Ohio State University cancer and heart researchers are teaming up to find a better way to assess early cardiac injury from a class of chemotherapy drugs commonly used to treat breast cancer.
Researchers are studying to see if they can determine sooner whether the drug doxorubin (Adriamycin) – often called the “red stuff” by patients because of its ruby red color – might cause long-term damage to breast cancer patients who use it.
While doxorubucin has proven effective in treating breast cancer, it has been shown to cause heart damage in a small percentage of patients many years after completing treatment, said Dr. Charles Shapiro, director of breast medical oncology and leader of the breast cancer research program at the Ohio State University Comprehensive Cancer Center – Arthur G. James Cancer Hospital and Richard J. Solove Research Institute (OSUCCC-James).
Usually that heart damage is detected by the use of echocardiograms.
“By the time decreased heart function is detected during an echocardiogram, it’s already too late. The damage is done,” said Shapiro. “Doxorubicin is one of the best drugs in breast cancer. But we’ve got to contend with this small, increased risk of heart damage. For those who develop problems, it’s serious.”
As part of the clinical trial, researchers are using high-definition cardiac MRIs along with frequent blood tests on patients who are using this drug, to see if they can spot heart damage much earlier in the process – when it is most likely to be treated most effectively, said Dr. Maryam Lustberg, an OSUCCC-James breast medical oncologist also involved in the clinical trial.
The researchers are looking for damage at the cellular level, in what’s known as endothelial precursor cells, which are the very first changes in tissue that indicate damage to the heart, said Lustberg.
“With these sensitive tests, we can see the swelling or edema occurring at very early stages in addition to changes to the heart valves that we might not otherwise see,” said Lustberg. “The purpose of this study is to find early markers of heart toxicity so that we can intervene earlier.”
This particular chemotherapy is generally safe, Shapiro said, and only a small percentage of women may be at risk for heart damage.
“But knowing more about which women are at risk, and when reversible damage occurs, could help doctors treat women more effectively and ideally prevent irreversible injury,” said Dr. Subha Raman, a cardiologist and professor of cardiovascular medicine at Ohio State’s Medical Center.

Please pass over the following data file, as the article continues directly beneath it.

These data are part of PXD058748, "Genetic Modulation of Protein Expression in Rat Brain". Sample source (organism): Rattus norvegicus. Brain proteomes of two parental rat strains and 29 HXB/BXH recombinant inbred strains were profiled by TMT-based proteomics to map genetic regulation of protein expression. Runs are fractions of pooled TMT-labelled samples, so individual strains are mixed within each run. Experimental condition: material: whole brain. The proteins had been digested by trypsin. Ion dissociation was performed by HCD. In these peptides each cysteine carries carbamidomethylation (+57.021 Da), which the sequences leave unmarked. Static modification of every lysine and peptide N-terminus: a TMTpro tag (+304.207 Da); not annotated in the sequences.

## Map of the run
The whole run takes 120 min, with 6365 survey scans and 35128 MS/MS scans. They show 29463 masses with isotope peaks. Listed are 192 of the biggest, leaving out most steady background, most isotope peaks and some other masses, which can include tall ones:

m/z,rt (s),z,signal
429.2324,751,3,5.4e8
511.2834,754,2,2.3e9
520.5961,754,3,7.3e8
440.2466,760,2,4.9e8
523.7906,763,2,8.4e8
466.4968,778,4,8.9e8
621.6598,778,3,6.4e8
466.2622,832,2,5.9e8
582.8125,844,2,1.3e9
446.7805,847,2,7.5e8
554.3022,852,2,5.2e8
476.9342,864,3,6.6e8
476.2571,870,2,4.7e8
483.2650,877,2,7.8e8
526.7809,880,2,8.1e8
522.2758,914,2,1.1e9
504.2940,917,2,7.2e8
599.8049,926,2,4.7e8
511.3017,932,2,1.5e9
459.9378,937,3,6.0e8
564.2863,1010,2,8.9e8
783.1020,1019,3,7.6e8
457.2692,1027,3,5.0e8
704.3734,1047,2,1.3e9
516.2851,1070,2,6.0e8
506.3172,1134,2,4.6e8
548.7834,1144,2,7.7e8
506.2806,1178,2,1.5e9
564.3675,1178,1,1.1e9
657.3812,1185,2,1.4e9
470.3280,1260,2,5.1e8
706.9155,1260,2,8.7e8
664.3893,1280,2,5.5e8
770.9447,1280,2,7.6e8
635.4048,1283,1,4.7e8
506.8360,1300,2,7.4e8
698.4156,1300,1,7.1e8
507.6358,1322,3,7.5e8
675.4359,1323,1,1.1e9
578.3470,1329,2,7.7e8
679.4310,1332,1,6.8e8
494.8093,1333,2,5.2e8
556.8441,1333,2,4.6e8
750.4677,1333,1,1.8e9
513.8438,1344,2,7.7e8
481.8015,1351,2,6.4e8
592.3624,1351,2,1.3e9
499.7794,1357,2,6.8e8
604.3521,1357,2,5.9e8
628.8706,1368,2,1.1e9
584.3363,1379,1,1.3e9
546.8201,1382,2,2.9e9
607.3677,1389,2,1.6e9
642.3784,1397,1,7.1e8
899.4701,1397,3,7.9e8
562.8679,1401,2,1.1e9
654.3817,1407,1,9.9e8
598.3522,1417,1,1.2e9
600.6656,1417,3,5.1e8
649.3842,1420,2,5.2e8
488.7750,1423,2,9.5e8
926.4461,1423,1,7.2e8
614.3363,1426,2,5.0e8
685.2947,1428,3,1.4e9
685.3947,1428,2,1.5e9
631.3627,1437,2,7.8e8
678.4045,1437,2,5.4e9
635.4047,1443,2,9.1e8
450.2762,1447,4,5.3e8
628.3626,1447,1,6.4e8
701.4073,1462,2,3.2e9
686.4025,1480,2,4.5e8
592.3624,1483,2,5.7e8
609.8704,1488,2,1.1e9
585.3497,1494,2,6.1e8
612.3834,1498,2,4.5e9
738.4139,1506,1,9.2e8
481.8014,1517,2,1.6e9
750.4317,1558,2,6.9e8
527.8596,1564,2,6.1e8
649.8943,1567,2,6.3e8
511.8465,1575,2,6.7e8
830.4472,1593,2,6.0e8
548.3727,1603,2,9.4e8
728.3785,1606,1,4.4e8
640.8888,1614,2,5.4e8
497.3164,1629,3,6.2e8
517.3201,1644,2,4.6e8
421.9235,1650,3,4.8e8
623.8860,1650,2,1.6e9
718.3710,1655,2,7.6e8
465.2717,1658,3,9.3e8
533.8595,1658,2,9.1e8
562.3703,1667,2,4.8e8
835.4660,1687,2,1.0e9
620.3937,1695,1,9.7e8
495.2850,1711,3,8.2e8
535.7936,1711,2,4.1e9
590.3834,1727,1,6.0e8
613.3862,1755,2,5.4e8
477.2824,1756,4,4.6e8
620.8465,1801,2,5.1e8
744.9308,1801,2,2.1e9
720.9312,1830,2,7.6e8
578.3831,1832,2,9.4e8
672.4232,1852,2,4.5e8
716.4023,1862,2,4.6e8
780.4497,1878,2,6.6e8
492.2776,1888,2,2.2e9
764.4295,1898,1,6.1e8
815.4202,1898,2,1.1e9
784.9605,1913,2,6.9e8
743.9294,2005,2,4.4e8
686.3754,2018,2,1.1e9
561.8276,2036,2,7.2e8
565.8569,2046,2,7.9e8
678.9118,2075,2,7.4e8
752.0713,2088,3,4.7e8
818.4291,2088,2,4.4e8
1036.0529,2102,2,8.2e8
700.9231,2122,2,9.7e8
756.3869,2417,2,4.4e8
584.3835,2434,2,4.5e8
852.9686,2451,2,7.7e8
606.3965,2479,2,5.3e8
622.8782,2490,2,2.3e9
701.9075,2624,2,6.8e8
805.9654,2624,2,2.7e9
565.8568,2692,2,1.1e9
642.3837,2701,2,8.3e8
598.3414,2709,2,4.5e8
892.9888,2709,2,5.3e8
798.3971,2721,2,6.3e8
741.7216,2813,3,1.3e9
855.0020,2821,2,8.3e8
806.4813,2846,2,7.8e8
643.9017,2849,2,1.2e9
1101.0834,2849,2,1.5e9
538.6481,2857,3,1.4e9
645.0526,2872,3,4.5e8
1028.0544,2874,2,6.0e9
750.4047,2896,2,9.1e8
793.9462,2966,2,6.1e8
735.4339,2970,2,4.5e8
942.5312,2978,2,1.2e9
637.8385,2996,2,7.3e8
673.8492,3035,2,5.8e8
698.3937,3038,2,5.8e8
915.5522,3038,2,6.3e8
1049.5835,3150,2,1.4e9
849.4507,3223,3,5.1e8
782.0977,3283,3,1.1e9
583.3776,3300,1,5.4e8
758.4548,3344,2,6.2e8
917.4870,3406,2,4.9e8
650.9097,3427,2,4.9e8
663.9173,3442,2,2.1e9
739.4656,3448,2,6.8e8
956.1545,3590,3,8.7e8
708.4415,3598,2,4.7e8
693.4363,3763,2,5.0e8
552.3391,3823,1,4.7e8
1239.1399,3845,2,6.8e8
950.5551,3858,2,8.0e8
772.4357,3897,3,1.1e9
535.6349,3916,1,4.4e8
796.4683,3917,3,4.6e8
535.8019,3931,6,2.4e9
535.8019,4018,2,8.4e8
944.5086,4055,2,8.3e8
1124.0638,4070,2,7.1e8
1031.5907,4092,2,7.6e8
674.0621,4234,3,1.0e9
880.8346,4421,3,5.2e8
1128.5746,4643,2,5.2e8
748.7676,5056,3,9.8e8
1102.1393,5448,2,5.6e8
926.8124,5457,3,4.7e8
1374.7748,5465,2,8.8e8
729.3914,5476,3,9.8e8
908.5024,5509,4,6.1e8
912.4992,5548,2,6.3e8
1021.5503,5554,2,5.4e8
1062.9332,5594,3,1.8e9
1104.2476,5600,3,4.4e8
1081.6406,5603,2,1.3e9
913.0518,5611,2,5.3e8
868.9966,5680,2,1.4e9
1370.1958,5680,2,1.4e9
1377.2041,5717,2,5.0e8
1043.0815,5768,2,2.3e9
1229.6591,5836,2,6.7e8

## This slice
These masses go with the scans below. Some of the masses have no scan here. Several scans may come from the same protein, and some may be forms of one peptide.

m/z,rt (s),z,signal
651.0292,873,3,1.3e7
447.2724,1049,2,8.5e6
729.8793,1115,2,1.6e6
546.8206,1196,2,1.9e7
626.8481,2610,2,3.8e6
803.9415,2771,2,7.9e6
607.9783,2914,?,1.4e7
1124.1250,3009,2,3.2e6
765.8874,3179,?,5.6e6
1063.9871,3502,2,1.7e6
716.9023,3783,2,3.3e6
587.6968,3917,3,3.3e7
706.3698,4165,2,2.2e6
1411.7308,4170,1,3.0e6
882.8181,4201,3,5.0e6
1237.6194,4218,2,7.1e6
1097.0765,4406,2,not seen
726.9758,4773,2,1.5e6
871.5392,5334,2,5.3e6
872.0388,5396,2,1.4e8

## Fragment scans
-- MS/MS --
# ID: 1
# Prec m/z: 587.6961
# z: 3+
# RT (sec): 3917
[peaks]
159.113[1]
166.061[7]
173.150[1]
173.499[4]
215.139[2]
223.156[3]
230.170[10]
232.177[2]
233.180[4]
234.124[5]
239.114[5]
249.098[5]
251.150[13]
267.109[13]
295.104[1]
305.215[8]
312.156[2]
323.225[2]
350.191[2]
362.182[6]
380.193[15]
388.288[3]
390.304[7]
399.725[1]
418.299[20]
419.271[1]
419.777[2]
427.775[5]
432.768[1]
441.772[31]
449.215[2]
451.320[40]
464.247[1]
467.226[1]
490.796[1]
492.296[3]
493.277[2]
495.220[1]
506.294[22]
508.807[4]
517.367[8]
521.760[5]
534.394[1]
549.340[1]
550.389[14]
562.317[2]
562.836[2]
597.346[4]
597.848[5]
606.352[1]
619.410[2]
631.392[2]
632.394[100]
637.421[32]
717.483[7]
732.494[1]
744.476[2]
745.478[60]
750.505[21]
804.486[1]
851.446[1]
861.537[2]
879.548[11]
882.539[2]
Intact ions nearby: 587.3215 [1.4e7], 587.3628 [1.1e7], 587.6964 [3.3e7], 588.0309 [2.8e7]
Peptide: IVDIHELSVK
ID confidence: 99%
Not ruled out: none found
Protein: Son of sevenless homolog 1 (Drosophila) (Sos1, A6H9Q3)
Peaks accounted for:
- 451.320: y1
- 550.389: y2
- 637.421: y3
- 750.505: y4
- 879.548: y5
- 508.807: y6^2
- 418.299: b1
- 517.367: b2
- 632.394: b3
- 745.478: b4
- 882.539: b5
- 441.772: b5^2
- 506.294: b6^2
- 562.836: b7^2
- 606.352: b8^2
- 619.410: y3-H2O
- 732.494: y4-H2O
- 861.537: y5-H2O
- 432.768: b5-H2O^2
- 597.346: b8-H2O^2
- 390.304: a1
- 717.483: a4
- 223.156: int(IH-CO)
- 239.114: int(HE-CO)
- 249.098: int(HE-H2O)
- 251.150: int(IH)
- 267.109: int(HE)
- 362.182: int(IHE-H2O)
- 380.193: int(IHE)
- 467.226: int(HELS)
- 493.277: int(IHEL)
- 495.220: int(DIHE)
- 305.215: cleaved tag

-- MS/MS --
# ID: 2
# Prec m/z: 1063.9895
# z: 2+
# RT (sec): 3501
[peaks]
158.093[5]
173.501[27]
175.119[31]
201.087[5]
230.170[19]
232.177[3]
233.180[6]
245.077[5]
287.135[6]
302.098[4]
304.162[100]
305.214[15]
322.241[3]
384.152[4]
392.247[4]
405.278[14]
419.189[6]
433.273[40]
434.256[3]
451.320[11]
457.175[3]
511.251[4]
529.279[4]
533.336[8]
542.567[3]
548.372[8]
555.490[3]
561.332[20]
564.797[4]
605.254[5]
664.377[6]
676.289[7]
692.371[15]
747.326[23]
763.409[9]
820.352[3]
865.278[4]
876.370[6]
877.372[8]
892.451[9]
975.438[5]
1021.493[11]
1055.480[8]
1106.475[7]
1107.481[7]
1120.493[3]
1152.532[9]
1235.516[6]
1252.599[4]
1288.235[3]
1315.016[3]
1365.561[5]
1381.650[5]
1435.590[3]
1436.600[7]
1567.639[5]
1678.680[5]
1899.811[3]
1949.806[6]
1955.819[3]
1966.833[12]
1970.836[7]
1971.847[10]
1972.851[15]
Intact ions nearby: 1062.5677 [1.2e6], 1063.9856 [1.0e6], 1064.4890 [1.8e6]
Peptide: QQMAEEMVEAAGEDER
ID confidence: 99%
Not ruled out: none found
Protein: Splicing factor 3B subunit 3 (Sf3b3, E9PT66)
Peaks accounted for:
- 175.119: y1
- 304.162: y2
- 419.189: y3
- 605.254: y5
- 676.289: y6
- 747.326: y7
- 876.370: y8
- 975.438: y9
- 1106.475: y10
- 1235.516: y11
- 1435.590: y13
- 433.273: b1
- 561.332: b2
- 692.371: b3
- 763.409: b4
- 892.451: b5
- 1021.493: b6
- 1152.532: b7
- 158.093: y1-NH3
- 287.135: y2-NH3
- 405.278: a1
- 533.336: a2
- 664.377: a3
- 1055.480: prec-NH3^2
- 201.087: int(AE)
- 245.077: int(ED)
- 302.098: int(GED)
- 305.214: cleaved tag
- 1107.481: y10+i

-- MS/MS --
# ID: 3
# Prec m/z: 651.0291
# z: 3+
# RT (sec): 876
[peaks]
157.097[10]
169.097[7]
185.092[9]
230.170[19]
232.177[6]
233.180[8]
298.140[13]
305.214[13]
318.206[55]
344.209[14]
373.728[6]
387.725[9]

“This study will help determine if there is a better way to identify early effects chemotherapy on the heart for future patients,” said Raman, who is also the medical director of cardiac MRI and CT.
The fact that this study is taking place at all is a testament to advances in the treatment of breast cancer, said Shapiro. Just a generation ago, doctors took a “kill the cancer first and foremost” approach to treating the disease. Today, survival rates have grown so much, that doctors are now treating patients with their long-term future in mind, he said.
“Because women are living longer than ever after being diagnosed with breast cancer, it’s not enough just to try and cure the cancer,” said Shapiro. “Now we want to make sure life ‘after’ cancer is safe and enjoyable.”
The clinical trial is open to men and women with localized breast cancer, stages I to III, who will be receiving a class of chemotherapy treatments known as anthracyclines during their course of treatment at the Stefanie Spielman Comprehensive Breast Center at Ohio State.
Each participant will receive three free cardiac magnetic resonance scans during their treatment: before treatment starts, after one cycle of chemotherapy and at the end of treatment.
Date: December 5, 2011
Source: Ohio State University